Friday, February 13, 2015

Gravitational Lensing project

Early in 2013, I was enrolling at the International Space University (ISU: and wanted to use the opportunity to work on space simulator celestia.Sci as the Individual Project (a mini-thesis) of my Masters degree there. Dr. Fridger Schrempp, professor emeritus at the Deutsches Elektronen-Synchrotron (Germany's largest particle accelerator lab) and development lead of celestia.Sci, agreed to be an academic co-advisor for this project, which would have a focus in astronomy, astrophysics, space or cosmology. This project would demonstrate that celestia.Sci could serve as a framework for Masters and Bachelors thesis work. Eventually, the project was successful and you can read my ISU report and the paper presented at the 65th International Astronautical Congress (IAC) 2014 in Toronto.

Smiling gravitational lens caused by the galaxy cluster SDSSJ1038+4849. NASA & ESA
Fridger and I agreed on the topic of gravitational lensing, for which a quick prototype I had done using OpenGL fragment shaders suggested promise. Given Fridger's vast academic experience as a professional (astro-) particle physicist and advisor of Masters and many PhD students, there was no problem from the side of ISU to making him officially a co-advisor (the other advisor had to be an ISU faculty member). This was a perfect match, since he is also the lead of the celestia.Sci project! In November of 2013, I introduced him as a potential advisor to the faculty at ISU, and ISU gave full support to this idea. The other advisor would be Dr Hugh Hill, professor of space sciences at ISU.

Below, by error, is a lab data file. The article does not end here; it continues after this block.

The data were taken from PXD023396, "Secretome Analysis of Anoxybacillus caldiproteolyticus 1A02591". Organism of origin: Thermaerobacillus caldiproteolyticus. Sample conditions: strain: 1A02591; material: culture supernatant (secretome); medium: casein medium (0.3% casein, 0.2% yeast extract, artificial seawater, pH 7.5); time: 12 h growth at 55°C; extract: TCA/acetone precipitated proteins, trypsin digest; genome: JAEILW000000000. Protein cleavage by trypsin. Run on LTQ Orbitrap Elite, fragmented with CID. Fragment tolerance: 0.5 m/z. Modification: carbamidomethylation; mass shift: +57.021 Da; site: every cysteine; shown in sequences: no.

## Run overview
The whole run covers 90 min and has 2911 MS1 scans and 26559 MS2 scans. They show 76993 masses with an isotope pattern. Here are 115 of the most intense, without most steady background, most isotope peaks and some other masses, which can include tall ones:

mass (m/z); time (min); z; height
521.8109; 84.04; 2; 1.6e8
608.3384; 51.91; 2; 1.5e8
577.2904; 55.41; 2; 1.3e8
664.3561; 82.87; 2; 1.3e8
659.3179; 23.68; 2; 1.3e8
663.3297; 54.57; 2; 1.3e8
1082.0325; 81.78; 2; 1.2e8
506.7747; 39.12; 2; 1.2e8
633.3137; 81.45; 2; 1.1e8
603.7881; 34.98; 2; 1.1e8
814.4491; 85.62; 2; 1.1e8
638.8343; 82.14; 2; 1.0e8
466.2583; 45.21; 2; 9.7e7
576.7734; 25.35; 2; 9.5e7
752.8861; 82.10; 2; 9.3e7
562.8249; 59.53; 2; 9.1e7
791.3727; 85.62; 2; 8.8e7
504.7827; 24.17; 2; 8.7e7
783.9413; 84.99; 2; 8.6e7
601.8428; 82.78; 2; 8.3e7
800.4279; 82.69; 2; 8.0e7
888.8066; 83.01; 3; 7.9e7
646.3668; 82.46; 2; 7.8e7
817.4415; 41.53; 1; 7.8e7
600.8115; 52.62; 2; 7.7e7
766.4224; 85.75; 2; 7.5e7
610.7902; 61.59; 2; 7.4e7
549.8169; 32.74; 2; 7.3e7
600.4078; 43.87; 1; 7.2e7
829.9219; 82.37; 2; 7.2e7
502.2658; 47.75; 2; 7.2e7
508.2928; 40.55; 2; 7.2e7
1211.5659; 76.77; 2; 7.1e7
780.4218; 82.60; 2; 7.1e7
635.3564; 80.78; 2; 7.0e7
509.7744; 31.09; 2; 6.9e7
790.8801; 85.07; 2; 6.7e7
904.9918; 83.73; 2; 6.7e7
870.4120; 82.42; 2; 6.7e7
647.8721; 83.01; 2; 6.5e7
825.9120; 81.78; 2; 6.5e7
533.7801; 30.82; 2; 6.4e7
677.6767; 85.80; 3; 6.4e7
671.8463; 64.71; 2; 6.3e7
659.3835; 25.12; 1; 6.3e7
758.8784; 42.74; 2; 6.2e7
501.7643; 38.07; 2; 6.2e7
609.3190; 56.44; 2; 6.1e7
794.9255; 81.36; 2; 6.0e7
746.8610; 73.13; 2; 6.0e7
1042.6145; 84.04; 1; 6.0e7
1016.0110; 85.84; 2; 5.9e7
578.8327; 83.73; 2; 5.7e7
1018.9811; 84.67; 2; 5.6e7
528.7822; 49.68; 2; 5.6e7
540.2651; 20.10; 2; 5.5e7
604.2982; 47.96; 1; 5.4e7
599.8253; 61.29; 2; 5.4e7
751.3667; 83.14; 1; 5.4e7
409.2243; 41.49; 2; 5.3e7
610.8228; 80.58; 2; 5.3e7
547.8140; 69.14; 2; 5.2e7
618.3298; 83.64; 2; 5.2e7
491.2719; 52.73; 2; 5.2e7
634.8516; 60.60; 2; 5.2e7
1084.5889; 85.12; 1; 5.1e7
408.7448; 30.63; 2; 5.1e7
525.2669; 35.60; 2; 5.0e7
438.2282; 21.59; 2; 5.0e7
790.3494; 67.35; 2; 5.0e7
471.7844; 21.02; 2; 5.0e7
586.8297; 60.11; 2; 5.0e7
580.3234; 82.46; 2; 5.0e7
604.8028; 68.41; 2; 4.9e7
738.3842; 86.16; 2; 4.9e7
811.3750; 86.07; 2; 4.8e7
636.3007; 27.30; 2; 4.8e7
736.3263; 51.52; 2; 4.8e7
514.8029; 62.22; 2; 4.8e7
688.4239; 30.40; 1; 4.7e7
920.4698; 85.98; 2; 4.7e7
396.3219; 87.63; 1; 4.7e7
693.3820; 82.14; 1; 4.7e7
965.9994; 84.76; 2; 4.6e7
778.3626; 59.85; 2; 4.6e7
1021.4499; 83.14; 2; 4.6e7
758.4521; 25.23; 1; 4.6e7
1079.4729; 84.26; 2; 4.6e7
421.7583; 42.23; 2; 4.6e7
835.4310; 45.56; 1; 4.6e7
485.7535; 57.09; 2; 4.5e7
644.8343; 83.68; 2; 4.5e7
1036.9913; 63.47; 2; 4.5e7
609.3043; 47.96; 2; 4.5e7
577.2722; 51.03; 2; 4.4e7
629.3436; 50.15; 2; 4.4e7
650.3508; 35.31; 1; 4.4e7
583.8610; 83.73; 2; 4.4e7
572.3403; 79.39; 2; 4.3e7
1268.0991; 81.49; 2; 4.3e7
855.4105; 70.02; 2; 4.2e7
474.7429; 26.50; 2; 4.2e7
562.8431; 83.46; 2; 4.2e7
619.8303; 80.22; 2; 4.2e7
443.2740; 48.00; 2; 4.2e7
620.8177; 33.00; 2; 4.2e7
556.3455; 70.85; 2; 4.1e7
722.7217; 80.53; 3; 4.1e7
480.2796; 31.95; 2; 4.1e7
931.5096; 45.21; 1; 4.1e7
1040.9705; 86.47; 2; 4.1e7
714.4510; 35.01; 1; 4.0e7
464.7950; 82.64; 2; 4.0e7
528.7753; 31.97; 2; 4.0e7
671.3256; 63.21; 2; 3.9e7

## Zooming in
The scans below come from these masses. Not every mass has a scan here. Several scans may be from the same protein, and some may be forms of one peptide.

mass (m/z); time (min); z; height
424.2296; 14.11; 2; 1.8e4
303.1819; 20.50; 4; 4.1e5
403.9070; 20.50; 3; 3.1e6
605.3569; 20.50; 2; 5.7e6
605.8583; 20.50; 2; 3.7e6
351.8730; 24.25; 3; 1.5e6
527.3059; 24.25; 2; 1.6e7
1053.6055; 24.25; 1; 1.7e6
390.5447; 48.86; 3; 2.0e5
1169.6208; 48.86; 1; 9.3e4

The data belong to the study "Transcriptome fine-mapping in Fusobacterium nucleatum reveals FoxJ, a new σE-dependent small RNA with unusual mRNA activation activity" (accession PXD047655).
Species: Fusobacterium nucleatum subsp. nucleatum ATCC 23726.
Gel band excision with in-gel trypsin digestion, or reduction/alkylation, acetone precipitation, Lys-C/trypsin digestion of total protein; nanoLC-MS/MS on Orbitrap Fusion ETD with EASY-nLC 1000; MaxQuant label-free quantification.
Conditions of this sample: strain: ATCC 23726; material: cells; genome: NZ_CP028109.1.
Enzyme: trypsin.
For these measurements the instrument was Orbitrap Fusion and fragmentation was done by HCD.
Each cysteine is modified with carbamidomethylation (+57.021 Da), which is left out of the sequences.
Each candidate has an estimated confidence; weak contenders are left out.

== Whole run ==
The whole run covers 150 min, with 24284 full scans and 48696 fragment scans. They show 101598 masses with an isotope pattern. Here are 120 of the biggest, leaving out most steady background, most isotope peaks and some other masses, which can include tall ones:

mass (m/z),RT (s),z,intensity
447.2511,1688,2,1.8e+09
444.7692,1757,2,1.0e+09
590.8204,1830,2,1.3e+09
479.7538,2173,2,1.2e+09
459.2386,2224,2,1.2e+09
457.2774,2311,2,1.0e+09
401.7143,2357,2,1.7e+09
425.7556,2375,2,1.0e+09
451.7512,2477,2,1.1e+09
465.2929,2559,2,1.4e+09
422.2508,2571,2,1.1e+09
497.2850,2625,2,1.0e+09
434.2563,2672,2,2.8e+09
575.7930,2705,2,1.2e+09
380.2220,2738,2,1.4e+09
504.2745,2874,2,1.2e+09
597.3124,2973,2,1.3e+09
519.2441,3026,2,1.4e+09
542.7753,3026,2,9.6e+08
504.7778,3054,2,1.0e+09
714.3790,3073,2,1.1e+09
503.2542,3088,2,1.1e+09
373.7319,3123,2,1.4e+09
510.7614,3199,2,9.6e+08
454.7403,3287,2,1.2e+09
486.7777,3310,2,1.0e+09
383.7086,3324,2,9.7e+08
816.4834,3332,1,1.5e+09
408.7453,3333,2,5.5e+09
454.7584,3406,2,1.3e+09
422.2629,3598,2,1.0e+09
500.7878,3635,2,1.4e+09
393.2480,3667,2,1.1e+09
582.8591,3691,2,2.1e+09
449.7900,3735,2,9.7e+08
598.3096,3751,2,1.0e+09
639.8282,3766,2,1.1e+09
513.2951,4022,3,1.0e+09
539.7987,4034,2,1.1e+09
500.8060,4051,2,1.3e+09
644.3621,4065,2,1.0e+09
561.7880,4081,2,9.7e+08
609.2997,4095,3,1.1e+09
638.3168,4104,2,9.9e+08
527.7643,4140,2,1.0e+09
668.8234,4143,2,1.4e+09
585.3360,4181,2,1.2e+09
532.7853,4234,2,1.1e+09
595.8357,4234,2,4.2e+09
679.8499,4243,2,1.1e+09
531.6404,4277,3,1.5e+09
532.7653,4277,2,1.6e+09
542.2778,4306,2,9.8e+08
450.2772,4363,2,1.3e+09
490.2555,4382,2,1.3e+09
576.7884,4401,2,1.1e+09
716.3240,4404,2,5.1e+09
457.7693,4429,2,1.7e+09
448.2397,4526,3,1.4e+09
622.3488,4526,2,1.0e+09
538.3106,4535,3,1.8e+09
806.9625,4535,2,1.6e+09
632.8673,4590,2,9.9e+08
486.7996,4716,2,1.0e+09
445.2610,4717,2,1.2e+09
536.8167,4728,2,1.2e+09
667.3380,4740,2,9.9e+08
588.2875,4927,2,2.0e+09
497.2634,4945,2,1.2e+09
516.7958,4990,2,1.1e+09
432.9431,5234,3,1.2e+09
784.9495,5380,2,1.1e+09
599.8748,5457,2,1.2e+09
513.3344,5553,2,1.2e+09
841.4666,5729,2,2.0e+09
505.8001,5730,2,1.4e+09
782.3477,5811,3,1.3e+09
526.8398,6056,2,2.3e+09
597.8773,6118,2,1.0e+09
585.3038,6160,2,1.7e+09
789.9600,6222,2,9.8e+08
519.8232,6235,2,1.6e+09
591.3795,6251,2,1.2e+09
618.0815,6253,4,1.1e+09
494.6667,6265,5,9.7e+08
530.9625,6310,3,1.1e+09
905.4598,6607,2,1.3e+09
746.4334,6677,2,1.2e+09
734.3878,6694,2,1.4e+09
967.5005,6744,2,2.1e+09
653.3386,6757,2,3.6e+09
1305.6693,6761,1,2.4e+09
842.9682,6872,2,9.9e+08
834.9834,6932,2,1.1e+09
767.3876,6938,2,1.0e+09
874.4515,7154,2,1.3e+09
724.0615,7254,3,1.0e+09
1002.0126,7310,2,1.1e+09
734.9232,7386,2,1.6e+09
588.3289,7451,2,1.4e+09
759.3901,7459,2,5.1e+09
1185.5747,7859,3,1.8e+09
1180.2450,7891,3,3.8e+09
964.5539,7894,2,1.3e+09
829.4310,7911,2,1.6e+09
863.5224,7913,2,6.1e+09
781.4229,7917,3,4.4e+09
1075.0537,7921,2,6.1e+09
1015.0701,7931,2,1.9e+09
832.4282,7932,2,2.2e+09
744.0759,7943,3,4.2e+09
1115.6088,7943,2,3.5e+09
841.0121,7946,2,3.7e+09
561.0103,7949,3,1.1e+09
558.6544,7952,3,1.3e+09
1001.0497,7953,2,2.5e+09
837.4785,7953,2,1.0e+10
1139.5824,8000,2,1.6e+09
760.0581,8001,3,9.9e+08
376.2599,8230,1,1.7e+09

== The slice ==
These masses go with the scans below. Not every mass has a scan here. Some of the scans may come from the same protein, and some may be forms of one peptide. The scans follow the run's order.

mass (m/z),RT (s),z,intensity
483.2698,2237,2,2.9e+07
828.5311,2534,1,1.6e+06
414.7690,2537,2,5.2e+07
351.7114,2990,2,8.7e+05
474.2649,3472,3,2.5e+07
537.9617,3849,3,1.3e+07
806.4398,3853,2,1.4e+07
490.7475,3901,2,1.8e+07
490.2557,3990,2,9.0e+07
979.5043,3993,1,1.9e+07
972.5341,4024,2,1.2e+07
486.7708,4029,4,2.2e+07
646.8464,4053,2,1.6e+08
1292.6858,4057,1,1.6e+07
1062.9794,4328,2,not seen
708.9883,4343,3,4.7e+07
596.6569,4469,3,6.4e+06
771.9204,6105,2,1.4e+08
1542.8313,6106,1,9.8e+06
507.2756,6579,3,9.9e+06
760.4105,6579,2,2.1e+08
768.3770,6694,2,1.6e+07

Next I was required to submit a document to ISU, outlining my plan for the project. The aim was to create a general framework for gravitational lensing that is accurate for a wide range of astronomical objects while also giving smooth framerates. This is the plan I submitted.

Here are the main motivations and project aims:
  • Interactive, 3-D simulation of Gravitational Lensing in a realistic deepspace/cosmic environment
  • Overcome strong limitations of earthbound lensing observations
  • Don’t have to be an astronomer to use it
  • Educational
Continue reading...

This article series on implementing gravitational lensing in celestia.Sci was originally published on the Celestial Matters forum.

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